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    This is one of the best explanations of “what is lisp” that I’ve ever read, but I’m always at least a little suspicious of the opinion of someone who already understands a topic when they evaluate writing that’s supposed to explain the topic. Maybe it just makes sense to be because I already know what it’s trying to say?

    I’d be interested in hearing how it comes across to people who don’t know lisp.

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      I don’t really know Lisp, but more to the point, I don’t really know any curly-bracket language well either.

      I didn’t find it much help. I submit that a better title might be something like “Lisp syntax explained for users of C-like languages” or something along those general lines. I’ve read better general explanations of Lisp structures elsewhere, usually when someone is trying to explain either [a] why there are so many parentheses in Lisp or [b] their proposal for “fixing” Lisp syntax by replacing them. (E.g. sweet expressions, or the Pythonesque indentation model.)

      ISTM that this post is addressed to one specific audience, but that audience is so big that it’s assumed that it’s everyone. It isn’t.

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        Thanks for sharing your perspective. It’s a good reminder of the utter impossibility of predicting how other people will interpret your writing when they’re coming from a different background.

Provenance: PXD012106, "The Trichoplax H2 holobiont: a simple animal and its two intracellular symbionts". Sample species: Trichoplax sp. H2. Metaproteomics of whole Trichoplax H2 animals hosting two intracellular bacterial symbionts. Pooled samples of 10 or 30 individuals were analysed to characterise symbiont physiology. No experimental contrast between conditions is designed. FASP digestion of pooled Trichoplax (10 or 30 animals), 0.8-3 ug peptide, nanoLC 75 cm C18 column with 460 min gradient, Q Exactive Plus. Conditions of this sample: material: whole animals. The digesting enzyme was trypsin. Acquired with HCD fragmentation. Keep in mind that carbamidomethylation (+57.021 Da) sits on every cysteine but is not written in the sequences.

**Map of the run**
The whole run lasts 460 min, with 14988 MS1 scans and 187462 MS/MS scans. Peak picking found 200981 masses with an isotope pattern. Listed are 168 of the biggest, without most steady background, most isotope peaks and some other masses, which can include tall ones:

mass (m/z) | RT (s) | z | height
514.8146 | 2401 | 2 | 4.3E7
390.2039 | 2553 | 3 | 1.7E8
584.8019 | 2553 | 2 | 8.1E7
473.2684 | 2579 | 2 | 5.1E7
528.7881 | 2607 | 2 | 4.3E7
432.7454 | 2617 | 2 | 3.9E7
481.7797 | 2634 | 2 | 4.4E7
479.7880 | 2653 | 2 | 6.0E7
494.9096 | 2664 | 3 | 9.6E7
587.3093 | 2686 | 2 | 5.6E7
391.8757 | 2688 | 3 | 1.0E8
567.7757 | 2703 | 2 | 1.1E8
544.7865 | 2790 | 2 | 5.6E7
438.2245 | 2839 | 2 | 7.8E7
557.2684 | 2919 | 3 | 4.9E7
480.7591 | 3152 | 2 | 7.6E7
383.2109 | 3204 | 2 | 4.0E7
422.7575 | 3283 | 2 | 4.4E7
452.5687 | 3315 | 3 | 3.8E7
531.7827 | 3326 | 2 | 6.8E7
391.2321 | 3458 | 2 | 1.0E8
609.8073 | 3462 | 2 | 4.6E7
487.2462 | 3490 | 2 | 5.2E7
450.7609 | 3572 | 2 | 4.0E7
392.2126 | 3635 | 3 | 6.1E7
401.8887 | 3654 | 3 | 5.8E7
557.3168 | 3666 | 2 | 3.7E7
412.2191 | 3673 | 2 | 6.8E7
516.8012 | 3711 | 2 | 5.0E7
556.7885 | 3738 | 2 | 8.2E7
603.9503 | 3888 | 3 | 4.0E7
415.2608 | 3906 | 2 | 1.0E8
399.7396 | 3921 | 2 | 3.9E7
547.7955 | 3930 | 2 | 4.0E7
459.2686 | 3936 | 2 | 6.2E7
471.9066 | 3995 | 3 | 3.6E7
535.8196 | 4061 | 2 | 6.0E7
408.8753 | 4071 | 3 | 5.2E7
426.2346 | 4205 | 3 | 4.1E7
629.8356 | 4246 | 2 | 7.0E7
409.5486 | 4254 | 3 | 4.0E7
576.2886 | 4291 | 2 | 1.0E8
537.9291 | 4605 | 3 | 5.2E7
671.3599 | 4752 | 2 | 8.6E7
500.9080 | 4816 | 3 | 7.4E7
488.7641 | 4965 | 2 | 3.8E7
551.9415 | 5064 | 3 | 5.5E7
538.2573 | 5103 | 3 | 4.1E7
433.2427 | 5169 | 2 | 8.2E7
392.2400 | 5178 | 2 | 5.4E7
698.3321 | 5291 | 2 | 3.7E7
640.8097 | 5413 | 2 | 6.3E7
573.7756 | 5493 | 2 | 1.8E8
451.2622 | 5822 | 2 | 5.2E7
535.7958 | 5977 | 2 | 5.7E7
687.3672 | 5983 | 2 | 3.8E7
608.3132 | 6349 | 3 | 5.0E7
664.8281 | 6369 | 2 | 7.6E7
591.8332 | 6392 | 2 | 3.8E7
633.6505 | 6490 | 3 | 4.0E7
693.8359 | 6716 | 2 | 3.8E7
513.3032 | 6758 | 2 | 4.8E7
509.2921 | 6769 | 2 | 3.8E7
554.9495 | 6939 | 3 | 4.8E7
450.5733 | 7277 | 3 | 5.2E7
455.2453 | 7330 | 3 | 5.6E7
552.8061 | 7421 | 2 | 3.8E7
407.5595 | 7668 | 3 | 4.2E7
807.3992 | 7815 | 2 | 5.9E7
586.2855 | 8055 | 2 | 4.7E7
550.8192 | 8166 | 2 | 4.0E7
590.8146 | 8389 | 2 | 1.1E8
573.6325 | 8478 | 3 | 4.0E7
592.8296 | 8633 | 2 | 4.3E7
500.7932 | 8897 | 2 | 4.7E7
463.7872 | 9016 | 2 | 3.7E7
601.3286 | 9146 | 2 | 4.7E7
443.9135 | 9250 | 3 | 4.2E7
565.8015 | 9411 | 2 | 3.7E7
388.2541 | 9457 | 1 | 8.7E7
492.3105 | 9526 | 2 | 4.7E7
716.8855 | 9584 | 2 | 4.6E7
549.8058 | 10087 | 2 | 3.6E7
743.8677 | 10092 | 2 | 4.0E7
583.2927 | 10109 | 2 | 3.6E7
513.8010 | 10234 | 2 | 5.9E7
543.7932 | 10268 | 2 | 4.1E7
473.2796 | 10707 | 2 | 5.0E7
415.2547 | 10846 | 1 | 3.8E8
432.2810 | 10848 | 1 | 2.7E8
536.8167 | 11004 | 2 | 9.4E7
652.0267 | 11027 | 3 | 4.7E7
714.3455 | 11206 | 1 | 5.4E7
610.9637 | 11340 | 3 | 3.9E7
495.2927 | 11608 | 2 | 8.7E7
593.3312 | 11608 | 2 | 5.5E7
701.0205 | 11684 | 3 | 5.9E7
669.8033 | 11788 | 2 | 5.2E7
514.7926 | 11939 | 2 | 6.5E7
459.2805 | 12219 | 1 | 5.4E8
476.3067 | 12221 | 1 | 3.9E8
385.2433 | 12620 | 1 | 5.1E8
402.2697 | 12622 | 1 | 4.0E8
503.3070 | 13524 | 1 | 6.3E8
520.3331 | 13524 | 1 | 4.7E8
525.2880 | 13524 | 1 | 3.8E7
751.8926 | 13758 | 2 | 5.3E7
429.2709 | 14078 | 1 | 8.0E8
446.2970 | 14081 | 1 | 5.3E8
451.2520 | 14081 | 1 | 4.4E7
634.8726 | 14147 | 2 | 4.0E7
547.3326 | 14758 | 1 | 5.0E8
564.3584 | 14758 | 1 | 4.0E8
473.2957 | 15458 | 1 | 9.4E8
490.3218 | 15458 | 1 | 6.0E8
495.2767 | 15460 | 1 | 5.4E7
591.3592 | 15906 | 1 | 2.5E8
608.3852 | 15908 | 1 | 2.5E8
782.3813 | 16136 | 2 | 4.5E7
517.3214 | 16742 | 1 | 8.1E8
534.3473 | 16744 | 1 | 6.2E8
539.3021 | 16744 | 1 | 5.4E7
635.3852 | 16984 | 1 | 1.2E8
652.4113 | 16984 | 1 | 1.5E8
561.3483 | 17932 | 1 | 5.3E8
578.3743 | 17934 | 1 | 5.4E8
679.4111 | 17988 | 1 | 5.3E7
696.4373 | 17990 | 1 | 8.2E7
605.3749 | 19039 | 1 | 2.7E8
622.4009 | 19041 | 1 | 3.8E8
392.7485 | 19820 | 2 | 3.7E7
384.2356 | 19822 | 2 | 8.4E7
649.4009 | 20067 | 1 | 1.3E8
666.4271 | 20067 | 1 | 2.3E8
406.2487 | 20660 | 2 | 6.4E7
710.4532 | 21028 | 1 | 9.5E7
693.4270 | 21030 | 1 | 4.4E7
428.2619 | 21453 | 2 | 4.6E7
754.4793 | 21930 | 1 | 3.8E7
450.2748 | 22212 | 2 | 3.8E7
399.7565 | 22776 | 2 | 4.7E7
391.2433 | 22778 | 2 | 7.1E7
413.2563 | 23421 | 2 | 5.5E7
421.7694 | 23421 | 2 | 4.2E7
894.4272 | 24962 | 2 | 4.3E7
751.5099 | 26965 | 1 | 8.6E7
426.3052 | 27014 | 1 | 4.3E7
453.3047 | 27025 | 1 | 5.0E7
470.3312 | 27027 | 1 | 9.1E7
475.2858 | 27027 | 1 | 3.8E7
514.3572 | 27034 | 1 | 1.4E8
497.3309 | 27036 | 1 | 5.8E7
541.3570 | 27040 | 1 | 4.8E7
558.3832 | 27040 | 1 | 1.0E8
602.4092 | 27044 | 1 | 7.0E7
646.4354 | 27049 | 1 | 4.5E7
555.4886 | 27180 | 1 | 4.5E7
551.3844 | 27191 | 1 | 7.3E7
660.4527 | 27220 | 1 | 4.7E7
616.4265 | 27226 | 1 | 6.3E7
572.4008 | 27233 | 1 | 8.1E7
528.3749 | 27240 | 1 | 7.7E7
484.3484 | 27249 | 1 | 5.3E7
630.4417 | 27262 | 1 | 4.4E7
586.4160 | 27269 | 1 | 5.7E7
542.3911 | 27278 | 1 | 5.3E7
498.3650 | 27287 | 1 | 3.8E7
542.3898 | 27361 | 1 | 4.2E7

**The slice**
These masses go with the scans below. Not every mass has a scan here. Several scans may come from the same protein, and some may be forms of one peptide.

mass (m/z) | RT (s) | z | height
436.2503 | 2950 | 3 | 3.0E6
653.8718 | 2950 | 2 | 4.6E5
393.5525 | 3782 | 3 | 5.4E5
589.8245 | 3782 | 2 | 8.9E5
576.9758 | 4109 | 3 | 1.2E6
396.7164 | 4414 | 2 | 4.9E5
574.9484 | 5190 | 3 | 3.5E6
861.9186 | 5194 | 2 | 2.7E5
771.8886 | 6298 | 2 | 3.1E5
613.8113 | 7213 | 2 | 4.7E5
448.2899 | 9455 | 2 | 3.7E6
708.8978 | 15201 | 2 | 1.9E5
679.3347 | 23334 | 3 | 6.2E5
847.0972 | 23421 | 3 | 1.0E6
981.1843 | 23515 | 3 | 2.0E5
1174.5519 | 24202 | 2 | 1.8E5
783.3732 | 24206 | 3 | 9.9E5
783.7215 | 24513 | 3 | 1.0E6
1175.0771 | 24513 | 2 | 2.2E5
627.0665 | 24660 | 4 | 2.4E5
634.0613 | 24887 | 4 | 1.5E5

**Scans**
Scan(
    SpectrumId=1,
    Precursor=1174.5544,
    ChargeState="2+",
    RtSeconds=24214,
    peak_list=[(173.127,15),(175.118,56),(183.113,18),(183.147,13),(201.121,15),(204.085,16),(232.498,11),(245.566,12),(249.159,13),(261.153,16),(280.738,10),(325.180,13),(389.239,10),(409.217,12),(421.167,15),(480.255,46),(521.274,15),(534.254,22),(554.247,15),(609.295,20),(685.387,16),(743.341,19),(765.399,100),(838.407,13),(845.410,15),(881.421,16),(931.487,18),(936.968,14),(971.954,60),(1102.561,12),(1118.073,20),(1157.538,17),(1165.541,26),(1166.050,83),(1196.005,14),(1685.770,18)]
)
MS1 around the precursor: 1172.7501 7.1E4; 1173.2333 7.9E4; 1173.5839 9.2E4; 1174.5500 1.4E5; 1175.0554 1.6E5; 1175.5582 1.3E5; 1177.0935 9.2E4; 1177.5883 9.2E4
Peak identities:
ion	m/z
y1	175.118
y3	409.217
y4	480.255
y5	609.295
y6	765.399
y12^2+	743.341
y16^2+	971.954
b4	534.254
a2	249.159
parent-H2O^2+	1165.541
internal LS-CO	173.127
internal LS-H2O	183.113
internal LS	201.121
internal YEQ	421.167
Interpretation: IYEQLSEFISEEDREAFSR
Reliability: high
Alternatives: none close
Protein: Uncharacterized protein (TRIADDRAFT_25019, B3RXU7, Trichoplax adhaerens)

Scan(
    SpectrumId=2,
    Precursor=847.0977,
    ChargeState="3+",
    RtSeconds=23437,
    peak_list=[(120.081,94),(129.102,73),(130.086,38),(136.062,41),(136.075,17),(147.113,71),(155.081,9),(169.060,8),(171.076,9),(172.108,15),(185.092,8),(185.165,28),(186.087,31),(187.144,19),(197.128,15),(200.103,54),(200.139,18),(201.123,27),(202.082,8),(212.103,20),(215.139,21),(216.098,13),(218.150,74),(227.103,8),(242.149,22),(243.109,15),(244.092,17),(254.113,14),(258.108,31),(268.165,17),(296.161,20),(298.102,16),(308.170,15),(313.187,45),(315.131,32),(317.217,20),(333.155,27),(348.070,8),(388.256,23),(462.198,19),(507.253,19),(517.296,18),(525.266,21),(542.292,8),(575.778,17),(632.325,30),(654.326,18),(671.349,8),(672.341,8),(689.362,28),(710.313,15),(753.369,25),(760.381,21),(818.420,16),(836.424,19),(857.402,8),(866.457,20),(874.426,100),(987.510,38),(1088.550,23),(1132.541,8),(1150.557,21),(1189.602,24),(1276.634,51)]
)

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      This is a pretty solid piece. Interesting, and compelling.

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        I don’t know if I’ll ever get the hang of lisp because I can’t parse it. The syntax of lisp feels high-context abstraction. Needing to keep track of three or four items that have identical visual structure overwhelms my limited working memory.

        It’s like reading a story with paragraph-long sentences. Or catastrophically bad backtracking in a regular expression.

        It’s difficult to explain this to people because they can’t see how of someone who handle massive amount of abstraction conceptually would completely fail at a comparatively simple abstraction. Quite simply, my input has a single channel and my spartial memory has dozens of parallel channels. Reading lisp requires a level of indirection, which needs two linear channels. Unsurprisingly, I can’t read it without forgetting what it means.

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        1. An Intuition for Lisp Syntax via inactive-user 2 years ago | 28 points | 12 comments